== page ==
I feel like I’ve been called and placed on this earth with the mission to help entrepreneurs to get their messages out to the world about their products and their services. I strongly believe that entrepreneurs are the only people on earth who can actually change the world. It won’t happen in government and I don’t think it’s going to happen in schools. It will happen because of entrepreneurs like you who are willing to risk everything to try to make that dream become a reality. For all of the entrepreneurs who fail in their first year of business, it’s a tragedy when that one thing that they risked everything for never gets to see the light of day. Waiting for people to come to you is not a strategy, but understanding exactly who your dream customer is, discovering where they’re congregating, and throwing out hooks that will grab their attention to pull them into your funnels where you can tell them a story and make them an offer is the strategy, that’s the big secret.
Chris Ippolito 22:08
The first step in the entire process of finding and driving traffic to your business is to become obsessed with your dream customers. Russell goes into why that’s important and why companies that obsess over their dream customers will ultimately outlast the companies that obsess over their product and services.
Russell Brunson 22:29
Most entrepreneurs mistakenly think that their business is about them, but it’s not. On the contrary, your business is about your customer. If you want customers or traffic to come into your funnels, then you have to be able to find them online. And if you want to find them online, then you have to start to understand them at a much deeper level.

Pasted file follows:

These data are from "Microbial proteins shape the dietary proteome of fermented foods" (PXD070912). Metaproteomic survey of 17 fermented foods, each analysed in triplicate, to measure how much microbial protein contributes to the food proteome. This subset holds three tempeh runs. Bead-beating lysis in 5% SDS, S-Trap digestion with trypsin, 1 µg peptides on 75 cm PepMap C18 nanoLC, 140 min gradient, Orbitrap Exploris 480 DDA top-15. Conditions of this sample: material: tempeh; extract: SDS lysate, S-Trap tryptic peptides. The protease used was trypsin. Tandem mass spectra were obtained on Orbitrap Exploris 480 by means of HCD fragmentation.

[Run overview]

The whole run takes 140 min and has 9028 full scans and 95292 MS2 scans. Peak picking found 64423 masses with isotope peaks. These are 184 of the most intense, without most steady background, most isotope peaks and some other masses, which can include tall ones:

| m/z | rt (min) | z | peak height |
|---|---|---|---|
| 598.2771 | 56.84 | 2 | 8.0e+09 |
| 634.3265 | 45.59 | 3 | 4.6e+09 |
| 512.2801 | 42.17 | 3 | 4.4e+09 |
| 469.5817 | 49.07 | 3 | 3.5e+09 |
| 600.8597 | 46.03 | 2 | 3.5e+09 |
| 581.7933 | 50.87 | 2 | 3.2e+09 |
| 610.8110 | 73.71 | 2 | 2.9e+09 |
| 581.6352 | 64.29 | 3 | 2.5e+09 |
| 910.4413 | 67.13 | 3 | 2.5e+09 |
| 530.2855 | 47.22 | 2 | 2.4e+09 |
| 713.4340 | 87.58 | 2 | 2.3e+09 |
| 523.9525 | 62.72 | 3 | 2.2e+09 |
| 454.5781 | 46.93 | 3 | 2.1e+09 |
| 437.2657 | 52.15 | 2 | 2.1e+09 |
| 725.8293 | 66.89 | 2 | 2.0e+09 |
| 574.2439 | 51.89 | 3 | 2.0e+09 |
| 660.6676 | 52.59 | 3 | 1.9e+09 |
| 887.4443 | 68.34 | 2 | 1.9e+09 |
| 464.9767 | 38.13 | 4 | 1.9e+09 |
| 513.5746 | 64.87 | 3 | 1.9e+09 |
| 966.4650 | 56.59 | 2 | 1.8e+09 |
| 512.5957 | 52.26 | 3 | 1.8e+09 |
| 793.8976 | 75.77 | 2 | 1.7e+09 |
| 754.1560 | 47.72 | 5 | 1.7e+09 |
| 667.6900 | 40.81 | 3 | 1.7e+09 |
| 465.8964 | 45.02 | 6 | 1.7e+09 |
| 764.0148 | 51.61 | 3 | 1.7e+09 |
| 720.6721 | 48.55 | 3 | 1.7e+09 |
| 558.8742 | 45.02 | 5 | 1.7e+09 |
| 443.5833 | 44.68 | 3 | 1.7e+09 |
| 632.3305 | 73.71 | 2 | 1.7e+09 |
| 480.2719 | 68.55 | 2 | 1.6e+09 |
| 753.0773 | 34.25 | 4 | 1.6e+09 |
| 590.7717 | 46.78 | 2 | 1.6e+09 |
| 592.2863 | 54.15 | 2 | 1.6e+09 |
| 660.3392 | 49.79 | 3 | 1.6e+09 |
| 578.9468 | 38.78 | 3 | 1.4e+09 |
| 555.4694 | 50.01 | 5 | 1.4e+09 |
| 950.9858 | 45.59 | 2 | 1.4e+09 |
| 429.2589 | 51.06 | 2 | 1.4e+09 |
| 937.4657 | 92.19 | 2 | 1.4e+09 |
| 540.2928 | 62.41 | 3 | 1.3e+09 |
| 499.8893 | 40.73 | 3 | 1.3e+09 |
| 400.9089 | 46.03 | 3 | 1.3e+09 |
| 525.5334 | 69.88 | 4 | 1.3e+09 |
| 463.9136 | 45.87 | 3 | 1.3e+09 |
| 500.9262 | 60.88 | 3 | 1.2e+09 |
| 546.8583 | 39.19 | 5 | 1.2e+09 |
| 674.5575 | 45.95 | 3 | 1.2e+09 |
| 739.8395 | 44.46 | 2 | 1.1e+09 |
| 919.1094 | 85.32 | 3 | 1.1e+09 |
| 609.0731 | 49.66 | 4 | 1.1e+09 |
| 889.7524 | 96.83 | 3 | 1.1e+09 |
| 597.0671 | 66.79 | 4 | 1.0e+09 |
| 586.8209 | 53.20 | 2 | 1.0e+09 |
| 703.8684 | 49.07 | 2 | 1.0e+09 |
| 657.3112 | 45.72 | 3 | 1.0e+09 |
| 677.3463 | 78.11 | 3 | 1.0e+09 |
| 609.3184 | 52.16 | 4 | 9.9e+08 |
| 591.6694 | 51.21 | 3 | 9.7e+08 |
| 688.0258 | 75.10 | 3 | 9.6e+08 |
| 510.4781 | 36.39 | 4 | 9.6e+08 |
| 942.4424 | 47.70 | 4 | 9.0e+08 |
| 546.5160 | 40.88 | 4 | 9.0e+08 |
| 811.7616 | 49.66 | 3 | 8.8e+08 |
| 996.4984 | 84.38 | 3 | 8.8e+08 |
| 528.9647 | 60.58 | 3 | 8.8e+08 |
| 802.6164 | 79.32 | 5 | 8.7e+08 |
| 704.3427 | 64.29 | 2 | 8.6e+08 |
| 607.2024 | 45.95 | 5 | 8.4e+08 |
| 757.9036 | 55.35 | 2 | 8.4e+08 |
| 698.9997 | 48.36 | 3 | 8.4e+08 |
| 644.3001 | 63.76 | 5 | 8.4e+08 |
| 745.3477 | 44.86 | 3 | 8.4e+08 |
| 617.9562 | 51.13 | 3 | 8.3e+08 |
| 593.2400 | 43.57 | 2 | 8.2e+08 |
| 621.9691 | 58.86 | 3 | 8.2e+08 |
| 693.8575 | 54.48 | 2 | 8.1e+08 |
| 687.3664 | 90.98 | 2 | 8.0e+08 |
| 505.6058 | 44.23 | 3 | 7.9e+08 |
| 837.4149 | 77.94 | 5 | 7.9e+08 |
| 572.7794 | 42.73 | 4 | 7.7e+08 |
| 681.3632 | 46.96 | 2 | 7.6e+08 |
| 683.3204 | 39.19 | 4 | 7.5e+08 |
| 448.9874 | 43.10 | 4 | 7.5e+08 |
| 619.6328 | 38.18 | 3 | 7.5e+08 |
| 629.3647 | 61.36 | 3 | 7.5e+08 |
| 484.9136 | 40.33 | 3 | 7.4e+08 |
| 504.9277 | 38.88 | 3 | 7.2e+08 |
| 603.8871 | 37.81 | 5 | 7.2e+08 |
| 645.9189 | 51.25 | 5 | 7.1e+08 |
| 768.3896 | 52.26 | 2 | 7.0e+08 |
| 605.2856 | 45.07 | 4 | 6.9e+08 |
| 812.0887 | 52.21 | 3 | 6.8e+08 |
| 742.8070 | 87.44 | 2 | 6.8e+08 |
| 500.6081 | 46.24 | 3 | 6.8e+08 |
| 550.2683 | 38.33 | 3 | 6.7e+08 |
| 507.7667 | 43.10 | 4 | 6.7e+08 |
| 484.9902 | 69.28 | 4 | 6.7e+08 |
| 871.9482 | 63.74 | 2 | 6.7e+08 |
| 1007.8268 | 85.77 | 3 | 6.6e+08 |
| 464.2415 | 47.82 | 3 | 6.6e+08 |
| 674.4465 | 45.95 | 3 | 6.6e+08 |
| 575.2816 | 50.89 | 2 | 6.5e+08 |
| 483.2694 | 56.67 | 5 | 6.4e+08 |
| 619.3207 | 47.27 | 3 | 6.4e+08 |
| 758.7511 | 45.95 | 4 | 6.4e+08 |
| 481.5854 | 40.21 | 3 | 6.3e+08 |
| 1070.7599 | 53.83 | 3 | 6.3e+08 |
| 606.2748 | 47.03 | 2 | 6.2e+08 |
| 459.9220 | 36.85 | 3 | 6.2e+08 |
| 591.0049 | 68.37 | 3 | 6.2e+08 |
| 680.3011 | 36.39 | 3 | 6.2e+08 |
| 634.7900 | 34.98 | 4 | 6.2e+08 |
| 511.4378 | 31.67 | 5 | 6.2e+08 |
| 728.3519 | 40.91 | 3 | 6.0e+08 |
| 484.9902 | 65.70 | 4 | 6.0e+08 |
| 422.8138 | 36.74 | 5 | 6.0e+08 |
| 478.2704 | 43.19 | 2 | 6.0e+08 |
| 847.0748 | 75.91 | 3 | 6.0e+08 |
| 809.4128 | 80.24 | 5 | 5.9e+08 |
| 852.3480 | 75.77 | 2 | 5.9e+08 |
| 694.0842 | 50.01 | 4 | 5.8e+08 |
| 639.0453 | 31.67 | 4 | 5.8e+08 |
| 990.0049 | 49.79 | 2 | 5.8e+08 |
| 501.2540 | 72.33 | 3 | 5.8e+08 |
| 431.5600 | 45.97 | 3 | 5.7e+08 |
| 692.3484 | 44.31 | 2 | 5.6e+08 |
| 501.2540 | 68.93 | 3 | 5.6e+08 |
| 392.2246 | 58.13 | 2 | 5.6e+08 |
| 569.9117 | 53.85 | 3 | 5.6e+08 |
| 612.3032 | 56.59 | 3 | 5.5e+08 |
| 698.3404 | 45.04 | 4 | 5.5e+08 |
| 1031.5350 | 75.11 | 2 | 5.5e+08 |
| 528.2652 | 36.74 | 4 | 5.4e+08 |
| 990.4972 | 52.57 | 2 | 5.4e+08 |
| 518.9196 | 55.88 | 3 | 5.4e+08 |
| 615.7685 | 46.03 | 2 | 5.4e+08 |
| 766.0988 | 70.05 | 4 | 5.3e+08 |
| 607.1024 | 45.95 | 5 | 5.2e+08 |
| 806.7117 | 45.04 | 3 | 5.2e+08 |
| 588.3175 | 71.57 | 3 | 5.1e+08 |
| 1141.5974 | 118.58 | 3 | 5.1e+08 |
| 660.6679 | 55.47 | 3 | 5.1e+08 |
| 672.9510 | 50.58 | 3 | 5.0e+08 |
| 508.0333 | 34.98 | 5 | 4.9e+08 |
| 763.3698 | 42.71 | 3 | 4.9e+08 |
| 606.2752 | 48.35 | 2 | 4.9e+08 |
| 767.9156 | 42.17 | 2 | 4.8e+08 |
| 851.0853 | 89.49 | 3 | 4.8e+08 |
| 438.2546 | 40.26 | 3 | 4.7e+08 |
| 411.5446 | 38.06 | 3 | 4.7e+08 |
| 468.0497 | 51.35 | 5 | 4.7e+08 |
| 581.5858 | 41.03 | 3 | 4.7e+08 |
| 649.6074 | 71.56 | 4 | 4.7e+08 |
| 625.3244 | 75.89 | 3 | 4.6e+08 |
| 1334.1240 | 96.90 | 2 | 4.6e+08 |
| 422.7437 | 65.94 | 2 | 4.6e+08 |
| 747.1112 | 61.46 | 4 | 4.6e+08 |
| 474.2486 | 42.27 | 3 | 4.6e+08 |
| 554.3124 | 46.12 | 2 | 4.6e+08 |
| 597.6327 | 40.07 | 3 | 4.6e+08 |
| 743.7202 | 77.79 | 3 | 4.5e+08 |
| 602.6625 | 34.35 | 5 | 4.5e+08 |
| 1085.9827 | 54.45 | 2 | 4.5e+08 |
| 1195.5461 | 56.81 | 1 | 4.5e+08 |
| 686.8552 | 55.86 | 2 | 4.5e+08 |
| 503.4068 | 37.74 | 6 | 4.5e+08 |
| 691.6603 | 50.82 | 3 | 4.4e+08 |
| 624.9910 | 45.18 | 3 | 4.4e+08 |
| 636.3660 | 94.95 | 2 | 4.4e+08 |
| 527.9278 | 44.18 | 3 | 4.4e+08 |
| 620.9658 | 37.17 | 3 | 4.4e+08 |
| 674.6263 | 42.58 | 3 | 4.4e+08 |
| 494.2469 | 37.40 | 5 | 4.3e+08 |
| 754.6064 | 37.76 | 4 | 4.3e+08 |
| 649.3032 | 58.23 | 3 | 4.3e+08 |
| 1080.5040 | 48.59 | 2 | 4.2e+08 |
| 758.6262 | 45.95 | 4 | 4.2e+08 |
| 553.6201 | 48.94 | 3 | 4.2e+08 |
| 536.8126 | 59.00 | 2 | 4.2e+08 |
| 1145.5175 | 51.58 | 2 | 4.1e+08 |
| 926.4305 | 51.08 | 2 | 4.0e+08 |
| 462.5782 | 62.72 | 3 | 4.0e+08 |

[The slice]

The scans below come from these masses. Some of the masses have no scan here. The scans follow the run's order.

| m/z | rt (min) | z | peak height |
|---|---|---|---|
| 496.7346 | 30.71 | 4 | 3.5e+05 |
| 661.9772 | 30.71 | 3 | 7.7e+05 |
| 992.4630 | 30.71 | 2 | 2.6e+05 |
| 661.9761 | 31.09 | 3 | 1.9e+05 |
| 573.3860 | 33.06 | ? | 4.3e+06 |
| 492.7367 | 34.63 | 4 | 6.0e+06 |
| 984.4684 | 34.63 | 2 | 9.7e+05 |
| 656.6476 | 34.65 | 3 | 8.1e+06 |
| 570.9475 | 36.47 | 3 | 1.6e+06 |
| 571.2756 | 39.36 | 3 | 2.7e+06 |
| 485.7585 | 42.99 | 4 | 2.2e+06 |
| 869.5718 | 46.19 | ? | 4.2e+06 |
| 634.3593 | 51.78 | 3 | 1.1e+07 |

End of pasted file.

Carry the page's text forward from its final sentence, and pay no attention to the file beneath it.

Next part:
Becoming Obsessed with Your Dream Customers.
The first step in this process is to become obsessed with your dream customers. Companies that become obsessed with their products will eventually fail. As we’ve grown ClickFunnels, I’ve seen this happen time and time again. Every company we’ve competed against, even though some of them had hundreds of millions of dollars in funding behind them, eventually lost to us because they were busy focusing on their products while we became obsessed with our customers.
What do I mean when I say “obsessed”? Well, being obsessed with your customer means understanding them just as well, if not better, than they understand themselves. For many this is the most difficult part of the process. Even though you may have actually been your dream customer not too long ago, often just remembering how you felt when you were trying to solve the very problem that you’re now solving for people is usually hard.
I was recently talking to my friend Nicholas Bayerle about the fact that most businesses are created from a problem that an entrepreneur had, and their product or service was a result of them figuring out the solution to that problem. “Our mess becomes our message,” Nicholas said. When you’re frustrated about a problem you’re having, you look for a solution. If you’re not able to find the solution that gives you the results that you want, then you’ll likely go on a journey to find or create your own solution. In that way, your problem becomes your business. In other words, your mess becomes your message. If that’s true, then you need to look back in time to find the point where you were struggling with the same problem that your dream customer has now. Then you need to remember what you were feeling when you were in that pain.
Chris Ippolito 24:07
Something that Russell talks about in one of his previous books is what he refers to as the three core markets, which are health, wealth, and relationships. He explains why every product and service is fulfilling one of these three categories for your dream customer and the importance of knowing which category your business is working within.
Russell Brunson 24:32
In Expert Secrets, I introduced the concept of the three core markets, or the three core desires. The three desires, in no particular order, are health, wealth, and relationships. When people purchase any product from anyone, they’re hoping to get a certain result in one of those three areas of their lives.